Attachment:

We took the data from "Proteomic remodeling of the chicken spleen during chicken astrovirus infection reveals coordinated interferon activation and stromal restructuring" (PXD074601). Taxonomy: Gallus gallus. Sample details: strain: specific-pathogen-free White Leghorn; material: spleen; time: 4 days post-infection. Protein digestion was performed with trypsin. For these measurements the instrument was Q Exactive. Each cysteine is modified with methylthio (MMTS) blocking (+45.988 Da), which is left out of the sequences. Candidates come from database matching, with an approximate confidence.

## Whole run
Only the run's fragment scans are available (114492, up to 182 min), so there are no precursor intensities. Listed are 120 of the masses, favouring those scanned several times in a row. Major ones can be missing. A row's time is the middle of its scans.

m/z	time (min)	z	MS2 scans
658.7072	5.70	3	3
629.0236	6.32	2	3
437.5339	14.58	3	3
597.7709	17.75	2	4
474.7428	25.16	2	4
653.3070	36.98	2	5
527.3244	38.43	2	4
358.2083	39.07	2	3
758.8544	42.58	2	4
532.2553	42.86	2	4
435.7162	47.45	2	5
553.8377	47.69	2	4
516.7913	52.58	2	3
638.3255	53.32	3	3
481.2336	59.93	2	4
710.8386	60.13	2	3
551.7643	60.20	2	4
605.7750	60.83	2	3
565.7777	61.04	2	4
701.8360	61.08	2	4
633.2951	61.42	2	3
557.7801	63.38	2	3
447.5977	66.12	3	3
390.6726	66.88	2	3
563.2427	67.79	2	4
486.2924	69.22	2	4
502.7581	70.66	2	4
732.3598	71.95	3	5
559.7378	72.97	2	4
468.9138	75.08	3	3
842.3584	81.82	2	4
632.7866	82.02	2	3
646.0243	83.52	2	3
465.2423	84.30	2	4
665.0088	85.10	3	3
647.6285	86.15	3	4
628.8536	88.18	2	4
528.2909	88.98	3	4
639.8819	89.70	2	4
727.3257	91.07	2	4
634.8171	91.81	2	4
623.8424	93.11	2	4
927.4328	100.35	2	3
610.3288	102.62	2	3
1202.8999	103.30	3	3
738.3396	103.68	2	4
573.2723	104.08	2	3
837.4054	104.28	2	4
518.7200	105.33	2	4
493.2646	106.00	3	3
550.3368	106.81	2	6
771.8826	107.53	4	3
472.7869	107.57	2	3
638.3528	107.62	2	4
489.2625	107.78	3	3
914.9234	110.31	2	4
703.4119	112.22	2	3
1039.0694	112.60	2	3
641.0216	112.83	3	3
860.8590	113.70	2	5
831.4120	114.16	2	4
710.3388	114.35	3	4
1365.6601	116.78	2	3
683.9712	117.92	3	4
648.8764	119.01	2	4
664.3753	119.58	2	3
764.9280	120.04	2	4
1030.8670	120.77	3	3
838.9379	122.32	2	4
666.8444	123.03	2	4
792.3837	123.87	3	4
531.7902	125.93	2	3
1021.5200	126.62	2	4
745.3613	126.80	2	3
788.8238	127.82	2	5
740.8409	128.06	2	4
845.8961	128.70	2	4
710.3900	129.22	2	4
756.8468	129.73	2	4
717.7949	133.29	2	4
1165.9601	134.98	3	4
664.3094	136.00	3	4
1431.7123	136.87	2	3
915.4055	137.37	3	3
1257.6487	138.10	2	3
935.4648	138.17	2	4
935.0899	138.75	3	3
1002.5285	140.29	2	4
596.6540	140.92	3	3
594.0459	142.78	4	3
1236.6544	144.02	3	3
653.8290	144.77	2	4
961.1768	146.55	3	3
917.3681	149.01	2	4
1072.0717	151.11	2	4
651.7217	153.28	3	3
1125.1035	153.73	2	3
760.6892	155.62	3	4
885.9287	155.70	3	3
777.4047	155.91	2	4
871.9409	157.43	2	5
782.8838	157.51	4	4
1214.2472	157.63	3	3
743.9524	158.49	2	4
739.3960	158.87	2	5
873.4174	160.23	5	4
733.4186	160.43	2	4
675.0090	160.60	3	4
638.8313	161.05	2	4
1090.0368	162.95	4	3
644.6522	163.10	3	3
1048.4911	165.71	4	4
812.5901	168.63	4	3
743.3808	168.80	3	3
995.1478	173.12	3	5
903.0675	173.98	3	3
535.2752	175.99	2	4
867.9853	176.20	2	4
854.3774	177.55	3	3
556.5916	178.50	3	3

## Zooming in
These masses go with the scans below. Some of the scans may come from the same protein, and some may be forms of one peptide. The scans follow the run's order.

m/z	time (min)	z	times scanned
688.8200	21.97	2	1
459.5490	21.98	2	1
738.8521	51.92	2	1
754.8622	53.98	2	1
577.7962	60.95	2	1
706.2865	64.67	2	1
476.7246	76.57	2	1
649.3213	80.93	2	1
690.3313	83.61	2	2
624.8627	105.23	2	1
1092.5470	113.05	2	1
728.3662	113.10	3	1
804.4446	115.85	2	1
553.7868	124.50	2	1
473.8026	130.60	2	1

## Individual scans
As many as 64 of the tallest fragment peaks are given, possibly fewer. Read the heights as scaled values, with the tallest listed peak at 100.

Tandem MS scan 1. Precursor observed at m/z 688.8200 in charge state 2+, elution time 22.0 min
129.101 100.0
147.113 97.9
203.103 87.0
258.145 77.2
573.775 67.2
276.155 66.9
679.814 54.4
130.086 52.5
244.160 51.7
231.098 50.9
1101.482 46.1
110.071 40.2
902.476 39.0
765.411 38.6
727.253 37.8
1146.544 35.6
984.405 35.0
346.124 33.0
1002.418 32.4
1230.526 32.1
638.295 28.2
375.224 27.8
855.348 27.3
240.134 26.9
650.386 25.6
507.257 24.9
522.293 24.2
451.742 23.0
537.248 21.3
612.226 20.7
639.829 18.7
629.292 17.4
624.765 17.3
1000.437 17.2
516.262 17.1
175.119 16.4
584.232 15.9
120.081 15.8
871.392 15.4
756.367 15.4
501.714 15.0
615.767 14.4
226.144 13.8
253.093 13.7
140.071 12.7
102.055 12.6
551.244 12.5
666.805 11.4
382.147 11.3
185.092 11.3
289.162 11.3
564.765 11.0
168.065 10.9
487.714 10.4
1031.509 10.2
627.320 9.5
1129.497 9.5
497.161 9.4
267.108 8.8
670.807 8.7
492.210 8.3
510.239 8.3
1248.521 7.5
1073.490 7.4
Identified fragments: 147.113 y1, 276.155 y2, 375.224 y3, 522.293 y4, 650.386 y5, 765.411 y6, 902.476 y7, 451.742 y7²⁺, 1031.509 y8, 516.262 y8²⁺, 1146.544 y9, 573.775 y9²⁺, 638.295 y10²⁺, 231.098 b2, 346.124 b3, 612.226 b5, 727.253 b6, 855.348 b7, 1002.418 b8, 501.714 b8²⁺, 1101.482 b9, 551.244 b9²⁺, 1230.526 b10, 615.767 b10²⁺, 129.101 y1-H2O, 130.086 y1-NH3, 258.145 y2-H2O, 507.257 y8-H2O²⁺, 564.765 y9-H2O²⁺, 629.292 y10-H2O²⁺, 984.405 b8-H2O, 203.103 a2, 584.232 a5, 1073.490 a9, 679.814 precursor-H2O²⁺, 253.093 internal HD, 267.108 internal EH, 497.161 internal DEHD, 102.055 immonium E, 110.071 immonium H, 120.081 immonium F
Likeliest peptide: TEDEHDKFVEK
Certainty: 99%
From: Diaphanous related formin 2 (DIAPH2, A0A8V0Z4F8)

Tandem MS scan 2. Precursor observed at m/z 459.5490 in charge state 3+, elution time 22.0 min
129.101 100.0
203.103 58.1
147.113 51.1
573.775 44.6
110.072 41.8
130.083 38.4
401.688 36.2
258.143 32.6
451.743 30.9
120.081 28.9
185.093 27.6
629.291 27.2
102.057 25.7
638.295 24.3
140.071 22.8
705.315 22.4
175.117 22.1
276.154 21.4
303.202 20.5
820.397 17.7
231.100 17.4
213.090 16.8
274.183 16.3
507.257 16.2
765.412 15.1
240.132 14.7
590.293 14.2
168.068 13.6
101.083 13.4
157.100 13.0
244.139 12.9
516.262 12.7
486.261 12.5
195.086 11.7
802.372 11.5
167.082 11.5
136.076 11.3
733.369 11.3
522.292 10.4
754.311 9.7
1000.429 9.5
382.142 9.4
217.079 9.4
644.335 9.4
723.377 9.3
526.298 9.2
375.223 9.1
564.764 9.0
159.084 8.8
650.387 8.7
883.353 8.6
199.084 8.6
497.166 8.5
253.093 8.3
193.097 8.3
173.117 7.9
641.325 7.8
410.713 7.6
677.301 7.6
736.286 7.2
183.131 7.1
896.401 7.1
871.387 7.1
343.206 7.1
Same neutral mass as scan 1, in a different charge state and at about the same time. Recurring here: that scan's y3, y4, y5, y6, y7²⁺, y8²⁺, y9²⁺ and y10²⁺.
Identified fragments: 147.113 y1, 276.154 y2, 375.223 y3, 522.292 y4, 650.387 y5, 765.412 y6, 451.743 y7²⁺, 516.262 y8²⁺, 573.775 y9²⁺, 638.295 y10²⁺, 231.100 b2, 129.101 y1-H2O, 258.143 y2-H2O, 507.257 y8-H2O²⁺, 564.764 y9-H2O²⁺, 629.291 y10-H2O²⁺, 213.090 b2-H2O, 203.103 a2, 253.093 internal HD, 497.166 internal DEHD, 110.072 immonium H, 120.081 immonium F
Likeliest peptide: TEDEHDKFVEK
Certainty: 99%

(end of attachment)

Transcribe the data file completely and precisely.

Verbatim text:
We took the data from "Proteomic remodeling of the chicken spleen during chicken astrovirus infection reveals coordinated interferon activation and stromal restructuring" (PXD074601). Taxonomy: Gallus gallus. Sample details: strain: specific-pathogen-free White Leghorn; material: spleen; time: 4 days post-infection. Protein digestion was performed with trypsin. For these measurements the instrument was Q Exactive. Each cysteine is modified with methylthio (MMTS) blocking (+45.988 Da), which is left out of the sequences. Candidates come from database matching, with an approximate confidence.

## Whole run
Only the run's fragment scans are available (114492, up to 182 min), so there are no precursor intensities. Listed are 120 of the masses, favouring those scanned several times in a row. Major ones can be missing. A row's time is the middle of its scans.

m/z	time (min)	z	MS2 scans
658.7072	5.70	3	3
629.0236	6.32	2	3
437.5339	14.58	3	3
597.7709	17.75	2	4
474.7428	25.16	2	4
653.3070	36.98	2	5
527.3244	38.43	2	4
358.2083	39.07	2	3
758.8544	42.58	2	4
532.2553	42.86	2	4
435.7162	47.45	2	5
553.8377	47.69	2	4
516.7913	52.58	2	3
638.3255	53.32	3	3
481.2336	59.93	2	4
710.8386	60.13	2	3
551.7643	60.20	2	4
605.7750	60.83	2	3
565.7777	61.04	2	4
701.8360	61.08	2	4
633.2951	61.42	2	3
557.7801	63.38	2	3
447.5977	66.12	3	3
390.6726	66.88	2	3
563.2427	67.79	2	4
486.2924	69.22	2	4
502.7581	70.66	2	4
732.3598	71.95	3	5
559.7378	72.97	2	4
468.9138	75.08	3	3
842.3584	81.82	2	4
632.7866	82.02	2	3
646.0243	83.52	2	3
465.2423	84.30	2	4
665.0088	85.10	3	3
647.6285	86.15	3	4
628.8536	88.18	2	4
528.2909	88.98	3	4
639.8819	89.70	2	4
727.3257	91.07	2	4
634.8171	91.81	2	4
623.8424	93.11	2	4
927.4328	100.35	2	3
610.3288	102.62	2	3
1202.8999	103.30	3	3
738.3396	103.68	2	4
573.2723	104.08	2	3
837.4054	104.28	2	4
518.7200	105.33	2	4
493.2646	106.00	3	3
550.3368	106.81	2	6
771.8826	107.53	4	3
472.7869	107.57	2	3
638.3528	107.62	2	4
489.2625	107.78	3	3
914.9234	110.31	2	4
703.4119	112.22	2	3
1039.0694	112.60	2	3
641.0216	112.83	3	3
860.8590	113.70	2	5
831.4120	114.16	2	4
710.3388	114.35	3	4
1365.6601	116.78	2	3
683.9712	117.92	3	4
648.8764	119.01	2	4
664.3753	119.58	2	3
764.9280	120.04	2	4
1030.8670	120.77	3	3
838.9379	122.32	2	4
666.8444	123.03	2	4
792.3837	123.87	3	4
531.7902	125.93	2	3
1021.5200	126.62	2	4
745.3613	126.80	2	3
788.8238	127.82	2	5
740.8409	128.06	2	4
845.8961	128.70	2	4
710.3900	129.22	2	4
756.8468	129.73	2	4
717.7949	133.29	2	4
1165.9601	134.98	3	4
664.3094	136.00	3	4
1431.7123	136.87	2	3
915.4055	137.37	3	3
1257.6487	138.10	2	3
935.4648	138.17	2	4
935.0899	138.75	3	3
1002.5285	140.29	2	4
596.6540	140.92	3	3
594.0459	142.78	4	3
1236.6544	144.02	3	3
653.8290	144.77	2	4
961.1768	146.55	3	3
917.3681	149.01	2	4
1072.0717	151.11	2	4
651.7217	153.28	3	3
1125.1035	153.73	2	3
760.6892	155.62	3	4
885.9287	155.70	3	3
777.4047	155.91	2	4
871.9409	157.43	2	5
782.8838	157.51	4	4
1214.2472	157.63	3	3
743.9524	158.49	2	4
739.3960	158.87	2	5
873.4174	160.23	5	4
733.4186	160.43	2	4
675.0090	160.60	3	4
638.8313	161.05	2	4
1090.0368	162.95	4	3
644.6522	163.10	3	3
1048.4911	165.71	4	4
812.5901	168.63	4	3
743.3808	168.80	3	3
995.1478	173.12	3	5
903.0675	173.98	3	3
535.2752	175.99	2	4
867.9853	176.20	2	4
854.3774	177.55	3	3
556.5916	178.50	3	3

## Zooming in
These masses go with the scans below. Some of the scans may come from the same protein, and some may be forms of one peptide. The scans follow the run's order.

m/z	time (min)	z	times scanned
688.8200	21.97	2	1
459.5490	21.98	2	1
738.8521	51.92	2	1
754.8622	53.98	2	1
577.7962	60.95	2	1
706.2865	64.67	2	1
476.7246	76.57	2	1
649.3213	80.93	2	1
690.3313	83.61	2	2
624.8627	105.23	2	1
1092.5470	113.05	2	1
728.3662	113.10	3	1
804.4446	115.85	2	1
553.7868	124.50	2	1
473.8026	130.60	2	1

## Individual scans
As many as 64 of the tallest fragment peaks are given, possibly fewer. Read the heights as scaled values, with the tallest listed peak at 100.

Tandem MS scan 1. Precursor observed at m/z 688.8200 in charge state 2+, elution time 22.0 min
129.101 100.0
147.113 97.9
203.103 87.0
258.145 77.2
573.775 67.2
276.155 66.9
679.814 54.4
130.086 52.5
244.160 51.7
231.098 50.9
1101.482 46.1
110.071 40.2
902.476 39.0
765.411 38.6
727.253 37.8
1146.544 35.6
984.405 35.0
346.124 33.0
1002.418 32.4
1230.526 32.1
638.295 28.2
375.224 27.8
855.348 27.3
240.134 26.9
650.386 25.6
507.257 24.9
522.293 24.2
451.742 23.0
537.248 21.3
612.226 20.7
639.829 18.7
629.292 17.4
624.765 17.3
1000.437 17.2
516.262 17.1
175.119 16.4
584.232 15.9
120.081 15.8
871.392 15.4
756.367 15.4
501.714 15.0
615.767 14.4
226.144 13.8
253.093 13.7
140.071 12.7
102.055 12.6
551.244 12.5
666.805 11.4
382.147 11.3
185.092 11.3
289.162 11.3
564.765 11.0
168.065 10.9
487.714 10.4
1031.509 10.2
627.320 9.5
1129.497 9.5
497.161 9.4
267.108 8.8
670.807 8.7
492.210 8.3
510.239 8.3
1248.521 7.5
1073.490 7.4
Identified fragments: 147.113 y1, 276.155 y2, 375.224 y3, 522.293 y4, 650.386 y5, 765.411 y6, 902.476 y7, 451.742 y7²⁺, 1031.509 y8, 516.262 y8²⁺, 1146.544 y9, 573.775 y9²⁺, 638.295 y10²⁺, 231.098 b2, 346.124 b3, 612.226 b5, 727.253 b6, 855.348 b7, 1002.418 b8, 501.714 b8²⁺, 1101.482 b9, 551.244 b9²⁺, 1230.526 b10, 615.767 b10²⁺, 129.101 y1-H2O, 130.086 y1-NH3, 258.145 y2-H2O, 507.257 y8-H2O²⁺, 564.765 y9-H2O²⁺, 629.292 y10-H2O²⁺, 984.405 b8-H2O, 203.103 a2, 584.232 a5, 1073.490 a9, 679.814 precursor-H2O²⁺, 253.093 internal HD, 267.108 internal EH, 497.161 internal DEHD, 102.055 immonium E, 110.071 immonium H, 120.081 immonium F
Likeliest peptide: TEDEHDKFVEK
Certainty: 99%
From: Diaphanous related formin 2 (DIAPH2, A0A8V0Z4F8)

Tandem MS scan 2. Precursor observed at m/z 459.5490 in charge state 3+, elution time 22.0 min
129.101 100.0
203.103 58.1
147.113 51.1
573.775 44.6
110.072 41.8
130.083 38.4
401.688 36.2
258.143 32.6
451.743 30.9
120.081 28.9
185.093 27.6
629.291 27.2
102.057 25.7
638.295 24.3
140.071 22.8
705.315 22.4
175.117 22.1
276.154 21.4
303.202 20.5
820.397 17.7
231.100 17.4
213.090 16.8
274.183 16.3
507.257 16.2
765.412 15.1
240.132 14.7
590.293 14.2
168.068 13.6
101.083 13.4
157.100 13.0
244.139 12.9
516.262 12.7
486.261 12.5
195.086 11.7
802.372 11.5
167.082 11.5
136.076 11.3
733.369 11.3
522.292 10.4
754.311 9.7
1000.429 9.5
382.142 9.4
217.079 9.4
644.335 9.4
723.377 9.3
526.298 9.2
375.223 9.1
564.764 9.0
159.084 8.8
650.387 8.7
883.353 8.6
199.084 8.6
497.166 8.5
253.093 8.3
193.097 8.3
173.117 7.9
641.325 7.8
410.713 7.6
677.301 7.6
736.286 7.2
183.131 7.1
896.401 7.1
871.387 7.1
343.206 7.1
Same neutral mass as scan 1, in a different charge state and at about the same time. Recurring here: that scan's y3, y4, y5, y6, y7²⁺, y8²⁺, y9²⁺ and y10²⁺.
Identified fragments: 147.113 y1, 276.154 y2, 375.223 y3, 522.292 y4, 650.387 y5, 765.412 y6, 451.743 y7²⁺, 516.262 y8²⁺, 573.775 y9²⁺, 638.295 y10²⁺, 231.100 b2, 129.101 y1-H2O, 258.143 y2-H2O, 507.257 y8-H2O²⁺, 564.764 y9-H2O²⁺, 629.291 y10-H2O²⁺, 213.090 b2-H2O, 203.103 a2, 253.093 internal HD, 497.166 internal DEHD, 110.072 immonium H, 120.081 immonium F
Likeliest peptide: TEDEHDKFVEK
Certainty: 99%